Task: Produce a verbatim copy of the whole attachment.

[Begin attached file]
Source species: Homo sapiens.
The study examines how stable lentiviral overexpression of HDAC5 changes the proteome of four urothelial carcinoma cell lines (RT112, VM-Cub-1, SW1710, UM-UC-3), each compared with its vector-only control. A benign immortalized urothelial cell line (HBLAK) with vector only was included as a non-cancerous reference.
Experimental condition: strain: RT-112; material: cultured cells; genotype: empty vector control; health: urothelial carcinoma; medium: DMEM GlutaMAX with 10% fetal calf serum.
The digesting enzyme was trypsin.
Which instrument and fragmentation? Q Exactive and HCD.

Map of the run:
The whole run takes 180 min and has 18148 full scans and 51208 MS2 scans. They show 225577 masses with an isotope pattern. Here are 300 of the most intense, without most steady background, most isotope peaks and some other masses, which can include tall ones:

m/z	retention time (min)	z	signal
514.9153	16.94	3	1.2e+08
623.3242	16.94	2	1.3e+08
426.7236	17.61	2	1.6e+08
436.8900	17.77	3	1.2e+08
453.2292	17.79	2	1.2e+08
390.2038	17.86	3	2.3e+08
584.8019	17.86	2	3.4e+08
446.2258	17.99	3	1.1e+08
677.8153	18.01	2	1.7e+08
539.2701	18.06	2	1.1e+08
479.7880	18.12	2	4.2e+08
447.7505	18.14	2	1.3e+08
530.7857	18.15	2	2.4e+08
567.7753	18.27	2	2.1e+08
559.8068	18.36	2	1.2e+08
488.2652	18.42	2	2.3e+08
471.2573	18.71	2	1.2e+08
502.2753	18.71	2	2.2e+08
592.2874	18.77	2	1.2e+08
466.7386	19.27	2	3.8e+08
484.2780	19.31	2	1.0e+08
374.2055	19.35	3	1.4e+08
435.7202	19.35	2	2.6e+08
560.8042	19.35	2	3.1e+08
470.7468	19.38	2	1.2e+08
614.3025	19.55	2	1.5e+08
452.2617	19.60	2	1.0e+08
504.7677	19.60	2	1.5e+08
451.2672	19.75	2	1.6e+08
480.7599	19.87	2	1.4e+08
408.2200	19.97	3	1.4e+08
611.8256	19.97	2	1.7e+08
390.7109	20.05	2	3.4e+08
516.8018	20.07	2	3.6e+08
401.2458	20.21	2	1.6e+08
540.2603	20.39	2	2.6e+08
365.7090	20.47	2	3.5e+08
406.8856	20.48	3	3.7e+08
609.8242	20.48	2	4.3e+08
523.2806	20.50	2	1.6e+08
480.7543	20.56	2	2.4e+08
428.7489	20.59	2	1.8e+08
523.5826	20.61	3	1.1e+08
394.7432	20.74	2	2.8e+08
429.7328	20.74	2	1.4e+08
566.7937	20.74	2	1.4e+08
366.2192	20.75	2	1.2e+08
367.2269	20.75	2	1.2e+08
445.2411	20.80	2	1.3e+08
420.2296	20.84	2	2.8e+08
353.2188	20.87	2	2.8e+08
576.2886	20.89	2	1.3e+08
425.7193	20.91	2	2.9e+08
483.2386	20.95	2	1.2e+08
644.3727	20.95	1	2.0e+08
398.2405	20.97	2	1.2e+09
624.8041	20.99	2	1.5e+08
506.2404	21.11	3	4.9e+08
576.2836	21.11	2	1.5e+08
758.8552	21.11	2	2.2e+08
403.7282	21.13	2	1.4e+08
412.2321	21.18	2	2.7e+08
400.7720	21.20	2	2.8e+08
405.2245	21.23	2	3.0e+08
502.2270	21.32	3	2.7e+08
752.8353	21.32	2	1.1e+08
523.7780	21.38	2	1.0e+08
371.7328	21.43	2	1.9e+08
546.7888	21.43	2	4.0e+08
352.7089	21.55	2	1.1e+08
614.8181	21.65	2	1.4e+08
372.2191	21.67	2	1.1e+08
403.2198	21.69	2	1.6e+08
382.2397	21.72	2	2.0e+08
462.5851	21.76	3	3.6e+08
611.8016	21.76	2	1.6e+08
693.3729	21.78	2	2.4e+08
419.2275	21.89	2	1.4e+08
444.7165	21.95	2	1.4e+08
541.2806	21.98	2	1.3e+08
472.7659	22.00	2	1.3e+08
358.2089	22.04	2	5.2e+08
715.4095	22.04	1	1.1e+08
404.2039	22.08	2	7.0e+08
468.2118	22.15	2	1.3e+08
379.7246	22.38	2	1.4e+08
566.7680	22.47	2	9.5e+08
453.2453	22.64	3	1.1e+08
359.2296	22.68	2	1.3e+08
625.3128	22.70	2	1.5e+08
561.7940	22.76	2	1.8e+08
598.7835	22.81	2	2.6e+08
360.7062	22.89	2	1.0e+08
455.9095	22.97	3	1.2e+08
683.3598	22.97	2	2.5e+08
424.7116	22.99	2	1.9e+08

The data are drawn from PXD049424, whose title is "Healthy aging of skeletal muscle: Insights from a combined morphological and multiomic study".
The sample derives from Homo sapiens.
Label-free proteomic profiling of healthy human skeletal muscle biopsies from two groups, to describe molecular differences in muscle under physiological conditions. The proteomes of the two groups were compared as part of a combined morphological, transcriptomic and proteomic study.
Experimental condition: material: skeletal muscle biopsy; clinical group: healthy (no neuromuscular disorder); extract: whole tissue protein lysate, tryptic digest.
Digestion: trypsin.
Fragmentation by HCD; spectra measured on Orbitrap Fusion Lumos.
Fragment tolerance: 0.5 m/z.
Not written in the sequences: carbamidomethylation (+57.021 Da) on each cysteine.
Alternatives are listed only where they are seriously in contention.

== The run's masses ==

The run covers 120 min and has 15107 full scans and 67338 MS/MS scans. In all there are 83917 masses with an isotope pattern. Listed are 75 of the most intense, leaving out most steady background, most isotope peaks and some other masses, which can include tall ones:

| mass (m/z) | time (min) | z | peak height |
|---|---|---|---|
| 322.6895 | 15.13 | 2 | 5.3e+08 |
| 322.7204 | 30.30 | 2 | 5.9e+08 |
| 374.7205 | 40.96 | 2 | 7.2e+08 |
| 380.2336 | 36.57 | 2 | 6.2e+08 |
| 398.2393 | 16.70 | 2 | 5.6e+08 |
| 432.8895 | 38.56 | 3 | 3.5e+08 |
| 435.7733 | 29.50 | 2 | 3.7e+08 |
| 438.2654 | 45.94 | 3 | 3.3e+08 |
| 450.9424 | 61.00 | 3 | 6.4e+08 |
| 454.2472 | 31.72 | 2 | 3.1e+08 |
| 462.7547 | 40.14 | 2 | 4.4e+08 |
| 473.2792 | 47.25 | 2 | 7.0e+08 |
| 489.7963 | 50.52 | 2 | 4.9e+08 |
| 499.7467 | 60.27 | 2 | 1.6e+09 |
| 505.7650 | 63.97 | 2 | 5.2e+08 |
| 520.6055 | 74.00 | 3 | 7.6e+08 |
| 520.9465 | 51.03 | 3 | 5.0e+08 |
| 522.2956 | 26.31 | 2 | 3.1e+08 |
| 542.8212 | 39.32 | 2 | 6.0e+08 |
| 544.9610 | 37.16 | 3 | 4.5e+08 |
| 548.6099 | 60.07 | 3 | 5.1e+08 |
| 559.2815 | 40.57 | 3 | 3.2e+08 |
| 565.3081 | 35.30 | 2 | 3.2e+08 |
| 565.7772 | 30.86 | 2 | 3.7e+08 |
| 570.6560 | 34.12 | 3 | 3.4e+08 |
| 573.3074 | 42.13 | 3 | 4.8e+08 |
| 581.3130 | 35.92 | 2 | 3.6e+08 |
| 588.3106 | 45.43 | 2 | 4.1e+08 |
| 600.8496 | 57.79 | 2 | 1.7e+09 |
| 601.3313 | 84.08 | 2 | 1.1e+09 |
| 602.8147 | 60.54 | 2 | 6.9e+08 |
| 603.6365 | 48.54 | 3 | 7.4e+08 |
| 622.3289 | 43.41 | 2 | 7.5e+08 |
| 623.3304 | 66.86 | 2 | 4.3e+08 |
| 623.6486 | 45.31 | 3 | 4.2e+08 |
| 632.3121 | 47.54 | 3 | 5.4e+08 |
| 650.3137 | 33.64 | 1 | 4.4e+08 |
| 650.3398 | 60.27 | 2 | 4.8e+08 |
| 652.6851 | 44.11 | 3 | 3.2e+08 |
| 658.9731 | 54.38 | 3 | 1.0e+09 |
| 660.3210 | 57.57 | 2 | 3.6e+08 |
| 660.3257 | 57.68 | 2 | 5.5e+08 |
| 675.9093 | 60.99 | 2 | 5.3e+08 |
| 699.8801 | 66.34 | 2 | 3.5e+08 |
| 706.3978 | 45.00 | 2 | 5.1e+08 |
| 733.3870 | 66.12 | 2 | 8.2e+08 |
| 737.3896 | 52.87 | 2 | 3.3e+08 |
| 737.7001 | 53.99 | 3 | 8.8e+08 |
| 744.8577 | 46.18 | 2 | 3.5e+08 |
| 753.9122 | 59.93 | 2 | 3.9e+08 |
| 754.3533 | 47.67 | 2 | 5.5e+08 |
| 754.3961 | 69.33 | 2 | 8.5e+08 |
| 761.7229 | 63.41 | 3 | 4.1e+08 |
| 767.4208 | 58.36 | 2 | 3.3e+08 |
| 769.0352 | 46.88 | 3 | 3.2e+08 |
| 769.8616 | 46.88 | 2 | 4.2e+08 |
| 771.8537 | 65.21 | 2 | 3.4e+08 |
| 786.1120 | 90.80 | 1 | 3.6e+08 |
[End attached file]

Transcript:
Source species: Homo sapiens.
The study examines how stable lentiviral overexpression of HDAC5 changes the proteome of four urothelial carcinoma cell lines (RT112, VM-Cub-1, SW1710, UM-UC-3), each compared with its vector-only control. A benign immortalized urothelial cell line (HBLAK) with vector only was included as a non-cancerous reference.
Experimental condition: strain: RT-112; material: cultured cells; genotype: empty vector control; health: urothelial carcinoma; medium: DMEM GlutaMAX with 10% fetal calf serum.
The digesting enzyme was trypsin.
Which instrument and fragmentation? Q Exactive and HCD.

Map of the run:
The whole run takes 180 min and has 18148 full scans and 51208 MS2 scans. They show 225577 masses with an isotope pattern. Here are 300 of the most intense, without most steady background, most isotope peaks and some other masses, which can include tall ones:

m/z	retention time (min)	z	signal
514.9153	16.94	3	1.2e+08
623.3242	16.94	2	1.3e+08
426.7236	17.61	2	1.6e+08
436.8900	17.77	3	1.2e+08
453.2292	17.79	2	1.2e+08
390.2038	17.86	3	2.3e+08
584.8019	17.86	2	3.4e+08
446.2258	17.99	3	1.1e+08
677.8153	18.01	2	1.7e+08
539.2701	18.06	2	1.1e+08
479.7880	18.12	2	4.2e+08
447.7505	18.14	2	1.3e+08
530.7857	18.15	2	2.4e+08
567.7753	18.27	2	2.1e+08
559.8068	18.36	2	1.2e+08
488.2652	18.42	2	2.3e+08
471.2573	18.71	2	1.2e+08
502.2753	18.71	2	2.2e+08
592.2874	18.77	2	1.2e+08
466.7386	19.27	2	3.8e+08
484.2780	19.31	2	1.0e+08
374.2055	19.35	3	1.4e+08
435.7202	19.35	2	2.6e+08
560.8042	19.35	2	3.1e+08
470.7468	19.38	2	1.2e+08
614.3025	19.55	2	1.5e+08
452.2617	19.60	2	1.0e+08
504.7677	19.60	2	1.5e+08
451.2672	19.75	2	1.6e+08
480.7599	19.87	2	1.4e+08
408.2200	19.97	3	1.4e+08
611.8256	19.97	2	1.7e+08
390.7109	20.05	2	3.4e+08
516.8018	20.07	2	3.6e+08
401.2458	20.21	2	1.6e+08
540.2603	20.39	2	2.6e+08
365.7090	20.47	2	3.5e+08
406.8856	20.48	3	3.7e+08
609.8242	20.48	2	4.3e+08
523.2806	20.50	2	1.6e+08
480.7543	20.56	2	2.4e+08
428.7489	20.59	2	1.8e+08
523.5826	20.61	3	1.1e+08
394.7432	20.74	2	2.8e+08
429.7328	20.74	2	1.4e+08
566.7937	20.74	2	1.4e+08
366.2192	20.75	2	1.2e+08
367.2269	20.75	2	1.2e+08
445.2411	20.80	2	1.3e+08
420.2296	20.84	2	2.8e+08
353.2188	20.87	2	2.8e+08
576.2886	20.89	2	1.3e+08
425.7193	20.91	2	2.9e+08
483.2386	20.95	2	1.2e+08
644.3727	20.95	1	2.0e+08
398.2405	20.97	2	1.2e+09
624.8041	20.99	2	1.5e+08
506.2404	21.11	3	4.9e+08
576.2836	21.11	2	1.5e+08
758.8552	21.11	2	2.2e+08
403.7282	21.13	2	1.4e+08
412.2321	21.18	2	2.7e+08
400.7720	21.20	2	2.8e+08
405.2245	21.23	2	3.0e+08
502.2270	21.32	3	2.7e+08
752.8353	21.32	2	1.1e+08
523.7780	21.38	2	1.0e+08
371.7328	21.43	2	1.9e+08
546.7888	21.43	2	4.0e+08
352.7089	21.55	2	1.1e+08
614.8181	21.65	2	1.4e+08
372.2191	21.67	2	1.1e+08
403.2198	21.69	2	1.6e+08
382.2397	21.72	2	2.0e+08
462.5851	21.76	3	3.6e+08
611.8016	21.76	2	1.6e+08
693.3729	21.78	2	2.4e+08
419.2275	21.89	2	1.4e+08
444.7165	21.95	2	1.4e+08
541.2806	21.98	2	1.3e+08
472.7659	22.00	2	1.3e+08
358.2089	22.04	2	5.2e+08
715.4095	22.04	1	1.1e+08
404.2039	22.08	2	7.0e+08
468.2118	22.15	2	1.3e+08
379.7246	22.38	2	1.4e+08
566.7680	22.47	2	9.5e+08
453.2453	22.64	3	1.1e+08
359.2296	22.68	2	1.3e+08
625.3128	22.70	2	1.5e+08
561.7940	22.76	2	1.8e+08
598.7835	22.81	2	2.6e+08
360.7062	22.89	2	1.0e+08
455.9095	22.97	3	1.2e+08
683.3598	22.97	2	2.5e+08
424.7116	22.99	2	1.9e+08

The data are drawn from PXD049424, whose title is "Healthy aging of skeletal muscle: Insights from a combined morphological and multiomic study".
The sample derives from Homo sapiens.
Label-free proteomic profiling of healthy human skeletal muscle biopsies from two groups, to describe molecular differences in muscle under physiological conditions. The proteomes of the two groups were compared as part of a combined morphological, transcriptomic and proteomic study.
Experimental condition: material: skeletal muscle biopsy; clinical group: healthy (no neuromuscular disorder); extract: whole tissue protein lysate, tryptic digest.
Digestion: trypsin.
Fragmentation by HCD; spectra measured on Orbitrap Fusion Lumos.
Fragment tolerance: 0.5 m/z.
Not written in the sequences: carbamidomethylation (+57.021 Da) on each cysteine.
Alternatives are listed only where they are seriously in contention.

== The run's masses ==

The run covers 120 min and has 15107 full scans and 67338 MS/MS scans. In all there are 83917 masses with an isotope pattern. Listed are 75 of the most intense, leaving out most steady background, most isotope peaks and some other masses, which can include tall ones:

| mass (m/z) | time (min) | z | peak height |
|---|---|---|---|
| 322.6895 | 15.13 | 2 | 5.3e+08 |
| 322.7204 | 30.30 | 2 | 5.9e+08 |
| 374.7205 | 40.96 | 2 | 7.2e+08 |
| 380.2336 | 36.57 | 2 | 6.2e+08 |
| 398.2393 | 16.70 | 2 | 5.6e+08 |
| 432.8895 | 38.56 | 3 | 3.5e+08 |
| 435.7733 | 29.50 | 2 | 3.7e+08 |
| 438.2654 | 45.94 | 3 | 3.3e+08 |
| 450.9424 | 61.00 | 3 | 6.4e+08 |
| 454.2472 | 31.72 | 2 | 3.1e+08 |
| 462.7547 | 40.14 | 2 | 4.4e+08 |
| 473.2792 | 47.25 | 2 | 7.0e+08 |
| 489.7963 | 50.52 | 2 | 4.9e+08 |
| 499.7467 | 60.27 | 2 | 1.6e+09 |
| 505.7650 | 63.97 | 2 | 5.2e+08 |
| 520.6055 | 74.00 | 3 | 7.6e+08 |
| 520.9465 | 51.03 | 3 | 5.0e+08 |
| 522.2956 | 26.31 | 2 | 3.1e+08 |
| 542.8212 | 39.32 | 2 | 6.0e+08 |
| 544.9610 | 37.16 | 3 | 4.5e+08 |
| 548.6099 | 60.07 | 3 | 5.1e+08 |
| 559.2815 | 40.57 | 3 | 3.2e+08 |
| 565.3081 | 35.30 | 2 | 3.2e+08 |
| 565.7772 | 30.86 | 2 | 3.7e+08 |
| 570.6560 | 34.12 | 3 | 3.4e+08 |
| 573.3074 | 42.13 | 3 | 4.8e+08 |
| 581.3130 | 35.92 | 2 | 3.6e+08 |
| 588.3106 | 45.43 | 2 | 4.1e+08 |
| 600.8496 | 57.79 | 2 | 1.7e+09 |
| 601.3313 | 84.08 | 2 | 1.1e+09 |
| 602.8147 | 60.54 | 2 | 6.9e+08 |
| 603.6365 | 48.54 | 3 | 7.4e+08 |
| 622.3289 | 43.41 | 2 | 7.5e+08 |
| 623.3304 | 66.86 | 2 | 4.3e+08 |
| 623.6486 | 45.31 | 3 | 4.2e+08 |
| 632.3121 | 47.54 | 3 | 5.4e+08 |
| 650.3137 | 33.64 | 1 | 4.4e+08 |
| 650.3398 | 60.27 | 2 | 4.8e+08 |
| 652.6851 | 44.11 | 3 | 3.2e+08 |
| 658.9731 | 54.38 | 3 | 1.0e+09 |
| 660.3210 | 57.57 | 2 | 3.6e+08 |
| 660.3257 | 57.68 | 2 | 5.5e+08 |
| 675.9093 | 60.99 | 2 | 5.3e+08 |
| 699.8801 | 66.34 | 2 | 3.5e+08 |
| 706.3978 | 45.00 | 2 | 5.1e+08 |
| 733.3870 | 66.12 | 2 | 8.2e+08 |
| 737.3896 | 52.87 | 2 | 3.3e+08 |
| 737.7001 | 53.99 | 3 | 8.8e+08 |
| 744.8577 | 46.18 | 2 | 3.5e+08 |
| 753.9122 | 59.93 | 2 | 3.9e+08 |
| 754.3533 | 47.67 | 2 | 5.5e+08 |
| 754.3961 | 69.33 | 2 | 8.5e+08 |
| 761.7229 | 63.41 | 3 | 4.1e+08 |
| 767.4208 | 58.36 | 2 | 3.3e+08 |
| 769.0352 | 46.88 | 3 | 3.2e+08 |
| 769.8616 | 46.88 | 2 | 4.2e+08 |
| 771.8537 | 65.21 | 2 | 3.4e+08 |
| 786.1120 | 90.80 | 1 | 3.6e+08 |